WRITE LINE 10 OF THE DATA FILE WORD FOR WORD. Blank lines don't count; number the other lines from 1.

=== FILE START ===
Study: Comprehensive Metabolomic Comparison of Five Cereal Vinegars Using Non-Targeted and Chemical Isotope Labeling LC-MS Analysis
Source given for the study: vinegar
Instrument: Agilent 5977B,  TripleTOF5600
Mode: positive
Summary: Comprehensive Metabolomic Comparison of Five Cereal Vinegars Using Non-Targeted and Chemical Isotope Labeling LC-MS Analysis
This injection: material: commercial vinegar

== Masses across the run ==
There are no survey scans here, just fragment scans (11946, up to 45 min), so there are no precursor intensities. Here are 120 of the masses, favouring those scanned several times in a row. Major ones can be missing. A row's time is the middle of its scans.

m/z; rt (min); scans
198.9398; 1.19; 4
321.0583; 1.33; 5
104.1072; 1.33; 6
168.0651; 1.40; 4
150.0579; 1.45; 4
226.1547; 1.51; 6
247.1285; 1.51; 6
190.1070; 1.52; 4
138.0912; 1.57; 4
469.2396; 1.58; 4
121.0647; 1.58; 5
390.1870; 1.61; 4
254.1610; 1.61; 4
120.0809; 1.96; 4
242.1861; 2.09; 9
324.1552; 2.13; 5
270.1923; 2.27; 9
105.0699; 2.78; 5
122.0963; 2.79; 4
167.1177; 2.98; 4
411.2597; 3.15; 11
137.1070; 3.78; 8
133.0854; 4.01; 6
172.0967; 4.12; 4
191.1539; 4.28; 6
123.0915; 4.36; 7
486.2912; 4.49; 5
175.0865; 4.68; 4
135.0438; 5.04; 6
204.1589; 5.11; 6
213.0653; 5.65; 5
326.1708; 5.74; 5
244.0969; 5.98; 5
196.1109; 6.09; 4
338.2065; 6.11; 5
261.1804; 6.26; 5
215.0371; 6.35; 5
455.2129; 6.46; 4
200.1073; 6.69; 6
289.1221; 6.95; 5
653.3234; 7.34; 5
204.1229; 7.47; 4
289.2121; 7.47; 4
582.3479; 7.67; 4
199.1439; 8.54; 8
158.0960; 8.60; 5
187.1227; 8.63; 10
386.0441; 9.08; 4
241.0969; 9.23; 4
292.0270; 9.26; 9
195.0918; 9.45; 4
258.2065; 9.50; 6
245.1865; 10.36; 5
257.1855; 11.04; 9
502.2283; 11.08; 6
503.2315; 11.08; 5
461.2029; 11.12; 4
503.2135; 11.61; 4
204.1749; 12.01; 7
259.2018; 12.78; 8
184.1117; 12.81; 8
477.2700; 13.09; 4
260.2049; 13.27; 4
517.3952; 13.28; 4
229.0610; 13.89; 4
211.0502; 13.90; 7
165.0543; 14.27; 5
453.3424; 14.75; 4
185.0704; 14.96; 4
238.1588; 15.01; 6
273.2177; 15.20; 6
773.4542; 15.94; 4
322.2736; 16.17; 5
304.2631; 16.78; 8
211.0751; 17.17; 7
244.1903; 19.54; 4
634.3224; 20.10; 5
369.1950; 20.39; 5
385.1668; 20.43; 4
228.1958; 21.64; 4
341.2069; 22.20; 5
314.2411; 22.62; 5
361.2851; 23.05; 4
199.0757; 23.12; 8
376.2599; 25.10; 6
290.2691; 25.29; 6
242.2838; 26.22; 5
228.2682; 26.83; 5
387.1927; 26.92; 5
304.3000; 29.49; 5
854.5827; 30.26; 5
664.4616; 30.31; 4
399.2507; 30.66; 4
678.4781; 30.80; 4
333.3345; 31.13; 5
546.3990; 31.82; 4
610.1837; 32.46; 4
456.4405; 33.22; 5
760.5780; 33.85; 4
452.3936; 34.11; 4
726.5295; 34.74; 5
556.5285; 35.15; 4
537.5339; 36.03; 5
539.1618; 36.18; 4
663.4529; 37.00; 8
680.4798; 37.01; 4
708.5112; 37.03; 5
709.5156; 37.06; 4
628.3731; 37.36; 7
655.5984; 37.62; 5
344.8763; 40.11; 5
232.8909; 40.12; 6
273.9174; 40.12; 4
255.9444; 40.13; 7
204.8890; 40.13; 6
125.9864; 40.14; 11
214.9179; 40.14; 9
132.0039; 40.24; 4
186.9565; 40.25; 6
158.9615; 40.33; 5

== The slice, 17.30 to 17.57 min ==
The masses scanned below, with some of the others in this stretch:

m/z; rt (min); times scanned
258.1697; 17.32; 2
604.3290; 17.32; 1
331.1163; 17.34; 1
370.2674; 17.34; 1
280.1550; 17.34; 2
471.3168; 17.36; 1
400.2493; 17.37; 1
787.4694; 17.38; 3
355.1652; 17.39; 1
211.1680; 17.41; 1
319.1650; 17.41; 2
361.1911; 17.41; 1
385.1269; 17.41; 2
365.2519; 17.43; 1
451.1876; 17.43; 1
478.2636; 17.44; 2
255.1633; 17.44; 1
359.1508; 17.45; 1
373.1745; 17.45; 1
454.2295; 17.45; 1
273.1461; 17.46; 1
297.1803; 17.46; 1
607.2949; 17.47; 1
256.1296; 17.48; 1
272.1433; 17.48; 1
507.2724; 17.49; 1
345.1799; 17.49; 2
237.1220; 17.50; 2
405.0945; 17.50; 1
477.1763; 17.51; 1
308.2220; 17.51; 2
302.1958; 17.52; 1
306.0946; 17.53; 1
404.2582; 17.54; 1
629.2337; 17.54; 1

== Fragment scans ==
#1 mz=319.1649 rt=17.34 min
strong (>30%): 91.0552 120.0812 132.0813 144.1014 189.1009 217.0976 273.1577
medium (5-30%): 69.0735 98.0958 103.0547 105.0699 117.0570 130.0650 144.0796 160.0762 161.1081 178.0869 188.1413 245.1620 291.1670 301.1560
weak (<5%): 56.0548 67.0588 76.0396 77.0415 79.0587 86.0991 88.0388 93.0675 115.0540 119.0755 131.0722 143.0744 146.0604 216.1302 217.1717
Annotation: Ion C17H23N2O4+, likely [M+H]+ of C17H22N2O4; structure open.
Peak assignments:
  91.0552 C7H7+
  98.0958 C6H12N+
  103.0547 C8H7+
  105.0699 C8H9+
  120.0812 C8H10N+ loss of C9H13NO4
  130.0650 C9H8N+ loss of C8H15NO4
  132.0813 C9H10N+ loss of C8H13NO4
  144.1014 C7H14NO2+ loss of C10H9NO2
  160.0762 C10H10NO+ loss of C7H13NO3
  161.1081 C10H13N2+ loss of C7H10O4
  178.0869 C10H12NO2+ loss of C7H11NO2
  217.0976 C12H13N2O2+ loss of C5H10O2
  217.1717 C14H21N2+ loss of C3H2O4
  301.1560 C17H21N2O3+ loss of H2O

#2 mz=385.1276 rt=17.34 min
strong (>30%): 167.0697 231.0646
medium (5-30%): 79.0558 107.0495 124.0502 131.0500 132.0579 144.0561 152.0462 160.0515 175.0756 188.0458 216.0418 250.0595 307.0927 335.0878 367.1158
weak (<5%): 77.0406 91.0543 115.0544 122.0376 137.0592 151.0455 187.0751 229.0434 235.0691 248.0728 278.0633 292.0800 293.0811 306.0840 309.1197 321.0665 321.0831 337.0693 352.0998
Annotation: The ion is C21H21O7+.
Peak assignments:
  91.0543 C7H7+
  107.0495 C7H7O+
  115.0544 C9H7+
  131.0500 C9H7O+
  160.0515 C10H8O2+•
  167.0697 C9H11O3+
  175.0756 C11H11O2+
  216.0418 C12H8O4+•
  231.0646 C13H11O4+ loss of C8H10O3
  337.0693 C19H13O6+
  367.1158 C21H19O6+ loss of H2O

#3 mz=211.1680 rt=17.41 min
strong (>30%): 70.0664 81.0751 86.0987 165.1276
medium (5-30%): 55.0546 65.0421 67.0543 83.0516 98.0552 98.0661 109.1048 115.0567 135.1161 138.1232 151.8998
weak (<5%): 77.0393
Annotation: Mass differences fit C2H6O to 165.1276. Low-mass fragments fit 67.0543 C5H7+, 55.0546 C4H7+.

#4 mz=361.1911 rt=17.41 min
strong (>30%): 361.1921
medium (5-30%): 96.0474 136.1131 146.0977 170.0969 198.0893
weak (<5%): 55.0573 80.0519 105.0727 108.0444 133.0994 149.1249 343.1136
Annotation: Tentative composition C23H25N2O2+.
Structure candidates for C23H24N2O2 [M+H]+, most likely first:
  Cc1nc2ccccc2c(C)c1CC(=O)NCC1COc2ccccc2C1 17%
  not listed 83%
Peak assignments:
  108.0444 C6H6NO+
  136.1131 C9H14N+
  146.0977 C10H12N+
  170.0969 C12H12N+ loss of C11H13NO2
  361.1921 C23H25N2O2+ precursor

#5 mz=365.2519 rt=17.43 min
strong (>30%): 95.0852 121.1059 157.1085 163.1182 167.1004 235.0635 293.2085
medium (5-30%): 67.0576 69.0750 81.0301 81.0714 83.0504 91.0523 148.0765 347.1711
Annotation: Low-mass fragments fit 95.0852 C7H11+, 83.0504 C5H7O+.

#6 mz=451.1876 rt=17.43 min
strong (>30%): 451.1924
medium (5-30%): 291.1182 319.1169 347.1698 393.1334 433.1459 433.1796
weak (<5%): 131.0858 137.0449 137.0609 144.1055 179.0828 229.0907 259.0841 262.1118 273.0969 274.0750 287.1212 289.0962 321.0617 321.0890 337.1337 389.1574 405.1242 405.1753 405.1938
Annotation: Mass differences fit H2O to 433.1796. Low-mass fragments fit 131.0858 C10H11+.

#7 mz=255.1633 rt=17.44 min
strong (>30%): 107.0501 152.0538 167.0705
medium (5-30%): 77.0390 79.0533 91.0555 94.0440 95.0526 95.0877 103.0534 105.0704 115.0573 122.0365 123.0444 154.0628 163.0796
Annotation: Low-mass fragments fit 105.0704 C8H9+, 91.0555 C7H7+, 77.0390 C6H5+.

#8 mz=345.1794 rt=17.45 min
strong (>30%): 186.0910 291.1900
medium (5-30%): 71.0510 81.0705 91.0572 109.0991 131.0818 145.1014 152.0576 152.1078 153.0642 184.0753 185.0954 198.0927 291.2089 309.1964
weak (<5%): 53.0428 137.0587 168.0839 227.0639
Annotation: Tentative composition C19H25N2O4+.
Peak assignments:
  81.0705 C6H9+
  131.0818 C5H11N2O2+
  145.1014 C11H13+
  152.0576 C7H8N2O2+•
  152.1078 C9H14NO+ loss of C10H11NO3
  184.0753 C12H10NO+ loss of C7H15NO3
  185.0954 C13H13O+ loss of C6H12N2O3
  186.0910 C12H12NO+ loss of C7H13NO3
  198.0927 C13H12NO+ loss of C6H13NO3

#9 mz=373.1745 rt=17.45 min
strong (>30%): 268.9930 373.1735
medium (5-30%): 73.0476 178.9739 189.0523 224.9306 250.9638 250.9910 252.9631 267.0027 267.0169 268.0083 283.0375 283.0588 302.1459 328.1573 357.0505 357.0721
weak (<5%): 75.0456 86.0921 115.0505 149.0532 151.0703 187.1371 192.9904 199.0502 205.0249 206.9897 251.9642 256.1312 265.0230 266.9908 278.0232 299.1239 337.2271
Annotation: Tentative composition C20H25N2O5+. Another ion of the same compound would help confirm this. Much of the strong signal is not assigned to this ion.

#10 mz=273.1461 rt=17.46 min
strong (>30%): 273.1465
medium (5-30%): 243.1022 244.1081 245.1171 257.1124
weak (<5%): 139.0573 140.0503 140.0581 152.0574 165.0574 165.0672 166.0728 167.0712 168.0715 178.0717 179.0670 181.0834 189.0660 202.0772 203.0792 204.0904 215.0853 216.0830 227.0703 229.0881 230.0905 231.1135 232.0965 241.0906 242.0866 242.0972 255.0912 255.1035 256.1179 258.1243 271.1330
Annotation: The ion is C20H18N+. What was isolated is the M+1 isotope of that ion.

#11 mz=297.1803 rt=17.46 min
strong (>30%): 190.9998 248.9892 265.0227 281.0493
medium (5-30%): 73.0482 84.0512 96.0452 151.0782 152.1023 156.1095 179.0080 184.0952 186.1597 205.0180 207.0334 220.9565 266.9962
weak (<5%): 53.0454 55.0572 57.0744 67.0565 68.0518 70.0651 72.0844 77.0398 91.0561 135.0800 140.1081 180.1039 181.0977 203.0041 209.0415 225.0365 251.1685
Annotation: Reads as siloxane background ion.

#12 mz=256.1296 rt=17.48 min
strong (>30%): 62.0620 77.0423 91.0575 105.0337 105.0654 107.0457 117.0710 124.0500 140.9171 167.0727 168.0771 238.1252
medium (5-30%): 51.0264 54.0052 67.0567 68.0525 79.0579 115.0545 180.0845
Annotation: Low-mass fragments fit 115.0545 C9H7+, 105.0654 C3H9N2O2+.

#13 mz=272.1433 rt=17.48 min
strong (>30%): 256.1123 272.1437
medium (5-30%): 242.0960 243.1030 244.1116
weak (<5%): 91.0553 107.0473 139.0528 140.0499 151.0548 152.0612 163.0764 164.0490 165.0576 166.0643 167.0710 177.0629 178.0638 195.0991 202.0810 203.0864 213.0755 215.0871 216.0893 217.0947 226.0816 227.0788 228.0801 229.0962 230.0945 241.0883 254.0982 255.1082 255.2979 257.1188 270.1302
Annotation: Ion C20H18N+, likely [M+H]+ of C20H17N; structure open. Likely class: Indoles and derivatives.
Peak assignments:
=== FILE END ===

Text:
198.9398; 1.19; 4